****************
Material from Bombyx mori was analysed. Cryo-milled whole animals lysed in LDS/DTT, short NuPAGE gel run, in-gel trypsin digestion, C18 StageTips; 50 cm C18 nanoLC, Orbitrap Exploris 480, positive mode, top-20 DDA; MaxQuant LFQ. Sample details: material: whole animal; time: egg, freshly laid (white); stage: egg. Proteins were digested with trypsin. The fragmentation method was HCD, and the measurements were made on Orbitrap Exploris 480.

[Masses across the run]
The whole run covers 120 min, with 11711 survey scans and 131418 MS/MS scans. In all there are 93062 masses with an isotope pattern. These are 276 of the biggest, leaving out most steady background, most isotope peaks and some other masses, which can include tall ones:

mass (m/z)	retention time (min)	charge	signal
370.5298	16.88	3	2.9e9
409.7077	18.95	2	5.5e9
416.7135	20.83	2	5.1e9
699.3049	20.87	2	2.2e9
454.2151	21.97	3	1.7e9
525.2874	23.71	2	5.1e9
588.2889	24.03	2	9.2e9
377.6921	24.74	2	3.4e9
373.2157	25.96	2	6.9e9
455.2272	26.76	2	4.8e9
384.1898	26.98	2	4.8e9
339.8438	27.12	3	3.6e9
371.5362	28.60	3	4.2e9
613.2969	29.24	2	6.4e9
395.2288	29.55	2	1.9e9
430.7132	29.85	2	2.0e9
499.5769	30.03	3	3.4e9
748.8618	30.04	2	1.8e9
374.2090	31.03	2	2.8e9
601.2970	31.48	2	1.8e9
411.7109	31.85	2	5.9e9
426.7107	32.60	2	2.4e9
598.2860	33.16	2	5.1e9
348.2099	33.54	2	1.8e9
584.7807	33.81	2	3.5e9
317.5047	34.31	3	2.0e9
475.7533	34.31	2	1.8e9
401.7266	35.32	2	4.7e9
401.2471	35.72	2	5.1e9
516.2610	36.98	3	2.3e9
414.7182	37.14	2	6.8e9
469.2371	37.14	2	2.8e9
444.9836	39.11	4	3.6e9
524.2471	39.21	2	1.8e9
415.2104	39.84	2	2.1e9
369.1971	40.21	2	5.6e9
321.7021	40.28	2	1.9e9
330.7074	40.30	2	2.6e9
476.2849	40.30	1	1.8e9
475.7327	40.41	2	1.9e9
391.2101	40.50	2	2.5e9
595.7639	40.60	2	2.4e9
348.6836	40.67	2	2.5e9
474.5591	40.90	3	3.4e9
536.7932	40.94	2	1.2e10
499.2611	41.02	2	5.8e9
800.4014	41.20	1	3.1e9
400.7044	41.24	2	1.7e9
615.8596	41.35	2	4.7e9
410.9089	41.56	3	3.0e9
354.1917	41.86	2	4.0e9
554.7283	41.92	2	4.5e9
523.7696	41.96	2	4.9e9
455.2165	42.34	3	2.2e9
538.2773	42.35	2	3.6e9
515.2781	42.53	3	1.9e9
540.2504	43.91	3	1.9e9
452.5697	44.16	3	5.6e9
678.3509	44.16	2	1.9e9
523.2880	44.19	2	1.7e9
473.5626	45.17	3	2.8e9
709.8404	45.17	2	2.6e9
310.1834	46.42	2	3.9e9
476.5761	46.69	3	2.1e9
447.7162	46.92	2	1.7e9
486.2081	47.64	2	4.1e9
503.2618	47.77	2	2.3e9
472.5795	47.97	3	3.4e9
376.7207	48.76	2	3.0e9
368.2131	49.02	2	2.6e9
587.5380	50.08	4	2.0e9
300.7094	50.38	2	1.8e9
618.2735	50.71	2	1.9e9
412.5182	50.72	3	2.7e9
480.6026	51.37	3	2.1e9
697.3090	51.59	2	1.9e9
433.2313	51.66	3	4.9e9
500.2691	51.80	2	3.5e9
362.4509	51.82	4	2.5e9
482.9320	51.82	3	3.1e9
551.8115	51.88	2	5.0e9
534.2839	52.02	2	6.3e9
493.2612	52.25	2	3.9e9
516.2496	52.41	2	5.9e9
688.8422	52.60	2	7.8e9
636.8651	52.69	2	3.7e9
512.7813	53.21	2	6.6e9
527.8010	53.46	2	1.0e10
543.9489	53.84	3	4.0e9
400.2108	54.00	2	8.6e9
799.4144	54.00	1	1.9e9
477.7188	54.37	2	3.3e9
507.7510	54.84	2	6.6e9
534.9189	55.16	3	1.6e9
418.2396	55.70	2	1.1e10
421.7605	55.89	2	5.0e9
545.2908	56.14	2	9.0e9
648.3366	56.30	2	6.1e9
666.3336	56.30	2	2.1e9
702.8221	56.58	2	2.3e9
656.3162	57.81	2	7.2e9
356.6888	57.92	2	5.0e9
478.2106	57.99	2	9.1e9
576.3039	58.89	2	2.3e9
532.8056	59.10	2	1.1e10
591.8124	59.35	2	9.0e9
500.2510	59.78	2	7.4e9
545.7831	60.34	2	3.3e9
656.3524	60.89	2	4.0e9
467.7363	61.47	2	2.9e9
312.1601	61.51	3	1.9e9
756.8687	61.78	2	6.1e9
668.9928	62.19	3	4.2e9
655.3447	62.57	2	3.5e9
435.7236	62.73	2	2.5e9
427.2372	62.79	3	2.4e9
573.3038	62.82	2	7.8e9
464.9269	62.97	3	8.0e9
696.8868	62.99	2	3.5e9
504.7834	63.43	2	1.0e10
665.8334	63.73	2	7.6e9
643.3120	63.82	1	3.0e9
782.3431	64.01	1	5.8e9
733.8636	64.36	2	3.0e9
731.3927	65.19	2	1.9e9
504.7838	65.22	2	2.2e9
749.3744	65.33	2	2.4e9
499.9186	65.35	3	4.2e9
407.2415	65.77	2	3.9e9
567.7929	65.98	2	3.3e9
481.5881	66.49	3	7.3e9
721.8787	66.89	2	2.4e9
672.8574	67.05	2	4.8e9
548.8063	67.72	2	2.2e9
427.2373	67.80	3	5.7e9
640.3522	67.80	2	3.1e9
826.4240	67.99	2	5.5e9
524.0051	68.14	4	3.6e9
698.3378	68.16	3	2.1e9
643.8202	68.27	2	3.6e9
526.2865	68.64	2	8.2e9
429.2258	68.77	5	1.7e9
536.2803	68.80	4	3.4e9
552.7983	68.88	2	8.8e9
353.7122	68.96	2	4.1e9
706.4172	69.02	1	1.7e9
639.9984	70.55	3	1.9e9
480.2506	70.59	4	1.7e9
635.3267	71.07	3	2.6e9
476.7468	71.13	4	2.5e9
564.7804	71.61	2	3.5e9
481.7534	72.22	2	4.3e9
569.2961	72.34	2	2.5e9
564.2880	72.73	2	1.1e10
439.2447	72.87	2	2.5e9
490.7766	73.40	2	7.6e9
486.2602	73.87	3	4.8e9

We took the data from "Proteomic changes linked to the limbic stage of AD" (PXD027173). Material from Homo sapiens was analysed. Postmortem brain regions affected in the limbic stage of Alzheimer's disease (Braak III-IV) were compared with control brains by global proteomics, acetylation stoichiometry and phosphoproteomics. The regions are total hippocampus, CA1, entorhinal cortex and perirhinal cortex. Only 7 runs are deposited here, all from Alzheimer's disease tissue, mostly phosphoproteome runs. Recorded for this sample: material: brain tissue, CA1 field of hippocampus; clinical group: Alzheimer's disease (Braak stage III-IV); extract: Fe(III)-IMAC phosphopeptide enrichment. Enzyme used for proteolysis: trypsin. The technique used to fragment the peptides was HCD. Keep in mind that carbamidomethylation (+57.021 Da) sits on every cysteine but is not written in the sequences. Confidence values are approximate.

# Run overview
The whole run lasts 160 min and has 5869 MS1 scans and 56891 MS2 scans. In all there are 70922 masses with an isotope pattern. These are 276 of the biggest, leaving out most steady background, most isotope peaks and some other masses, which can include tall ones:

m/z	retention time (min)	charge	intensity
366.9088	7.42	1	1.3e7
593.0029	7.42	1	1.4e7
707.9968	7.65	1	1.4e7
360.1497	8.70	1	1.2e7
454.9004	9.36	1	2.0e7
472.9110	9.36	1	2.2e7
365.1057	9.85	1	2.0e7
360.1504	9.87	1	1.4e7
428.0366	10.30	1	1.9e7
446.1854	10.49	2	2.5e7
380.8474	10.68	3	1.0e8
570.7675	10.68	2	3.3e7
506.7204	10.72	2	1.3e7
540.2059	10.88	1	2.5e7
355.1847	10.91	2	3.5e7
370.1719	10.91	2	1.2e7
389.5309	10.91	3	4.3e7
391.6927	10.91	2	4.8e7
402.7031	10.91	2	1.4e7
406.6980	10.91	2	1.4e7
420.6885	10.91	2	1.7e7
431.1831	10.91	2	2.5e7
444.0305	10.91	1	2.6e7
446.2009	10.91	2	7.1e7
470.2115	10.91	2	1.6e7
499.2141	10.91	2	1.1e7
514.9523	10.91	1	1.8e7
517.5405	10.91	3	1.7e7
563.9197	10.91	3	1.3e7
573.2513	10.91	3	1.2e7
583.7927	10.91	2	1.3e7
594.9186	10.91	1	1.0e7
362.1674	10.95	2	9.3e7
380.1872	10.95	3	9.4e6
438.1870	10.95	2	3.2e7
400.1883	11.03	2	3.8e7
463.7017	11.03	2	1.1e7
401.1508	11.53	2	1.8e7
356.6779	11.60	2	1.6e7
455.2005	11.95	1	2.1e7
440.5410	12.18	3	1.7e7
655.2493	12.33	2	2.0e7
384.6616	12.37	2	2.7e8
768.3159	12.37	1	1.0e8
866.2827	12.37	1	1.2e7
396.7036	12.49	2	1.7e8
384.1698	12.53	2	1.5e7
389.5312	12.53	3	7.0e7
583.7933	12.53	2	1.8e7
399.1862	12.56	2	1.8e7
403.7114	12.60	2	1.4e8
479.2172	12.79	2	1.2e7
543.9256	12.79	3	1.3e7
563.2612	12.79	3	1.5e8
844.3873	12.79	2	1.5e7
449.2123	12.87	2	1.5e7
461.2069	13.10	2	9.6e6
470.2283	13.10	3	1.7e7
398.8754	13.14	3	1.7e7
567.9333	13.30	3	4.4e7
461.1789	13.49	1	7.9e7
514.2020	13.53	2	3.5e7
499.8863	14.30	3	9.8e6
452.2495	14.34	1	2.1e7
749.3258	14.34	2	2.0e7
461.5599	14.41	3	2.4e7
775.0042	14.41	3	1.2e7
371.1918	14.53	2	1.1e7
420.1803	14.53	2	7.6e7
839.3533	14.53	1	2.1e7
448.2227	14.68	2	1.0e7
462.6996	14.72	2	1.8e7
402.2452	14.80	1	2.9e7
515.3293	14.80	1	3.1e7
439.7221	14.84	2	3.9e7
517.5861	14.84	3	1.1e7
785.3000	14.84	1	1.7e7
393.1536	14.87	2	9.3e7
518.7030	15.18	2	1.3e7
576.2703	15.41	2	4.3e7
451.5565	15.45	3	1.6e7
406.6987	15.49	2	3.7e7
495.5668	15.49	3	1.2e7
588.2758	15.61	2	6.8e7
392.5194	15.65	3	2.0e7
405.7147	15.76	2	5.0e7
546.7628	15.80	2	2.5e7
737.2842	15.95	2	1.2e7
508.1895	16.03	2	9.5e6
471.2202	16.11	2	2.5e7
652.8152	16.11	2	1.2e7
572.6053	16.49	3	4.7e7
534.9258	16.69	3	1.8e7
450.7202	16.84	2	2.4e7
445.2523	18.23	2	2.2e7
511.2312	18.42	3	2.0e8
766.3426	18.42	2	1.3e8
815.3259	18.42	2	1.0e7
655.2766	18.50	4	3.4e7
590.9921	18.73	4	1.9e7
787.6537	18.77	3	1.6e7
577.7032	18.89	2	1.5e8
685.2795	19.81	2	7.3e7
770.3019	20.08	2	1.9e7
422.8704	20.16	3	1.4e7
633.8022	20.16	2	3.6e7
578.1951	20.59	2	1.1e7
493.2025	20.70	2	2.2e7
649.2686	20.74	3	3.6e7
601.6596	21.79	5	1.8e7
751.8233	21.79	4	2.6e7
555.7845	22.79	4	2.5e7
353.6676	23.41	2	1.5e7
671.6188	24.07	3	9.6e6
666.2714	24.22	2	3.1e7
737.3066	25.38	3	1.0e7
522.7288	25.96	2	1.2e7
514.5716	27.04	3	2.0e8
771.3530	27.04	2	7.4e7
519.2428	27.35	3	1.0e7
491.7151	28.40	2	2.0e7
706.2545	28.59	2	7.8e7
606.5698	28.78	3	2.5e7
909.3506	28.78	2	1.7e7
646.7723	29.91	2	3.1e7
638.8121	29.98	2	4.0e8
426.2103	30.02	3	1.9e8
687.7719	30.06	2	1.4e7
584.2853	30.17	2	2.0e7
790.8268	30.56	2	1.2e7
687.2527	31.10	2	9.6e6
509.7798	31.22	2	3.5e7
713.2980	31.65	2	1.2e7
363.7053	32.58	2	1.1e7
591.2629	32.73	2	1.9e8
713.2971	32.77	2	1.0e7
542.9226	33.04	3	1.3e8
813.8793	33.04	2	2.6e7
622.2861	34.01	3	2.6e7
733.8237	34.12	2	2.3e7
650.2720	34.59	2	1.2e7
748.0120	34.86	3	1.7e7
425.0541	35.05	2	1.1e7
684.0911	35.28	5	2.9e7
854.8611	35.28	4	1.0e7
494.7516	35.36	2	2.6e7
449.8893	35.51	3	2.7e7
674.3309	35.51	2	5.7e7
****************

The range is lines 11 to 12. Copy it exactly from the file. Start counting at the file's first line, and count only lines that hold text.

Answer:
588.2889	24.03	2	9.2e9
377.6921	24.74	2	3.4e9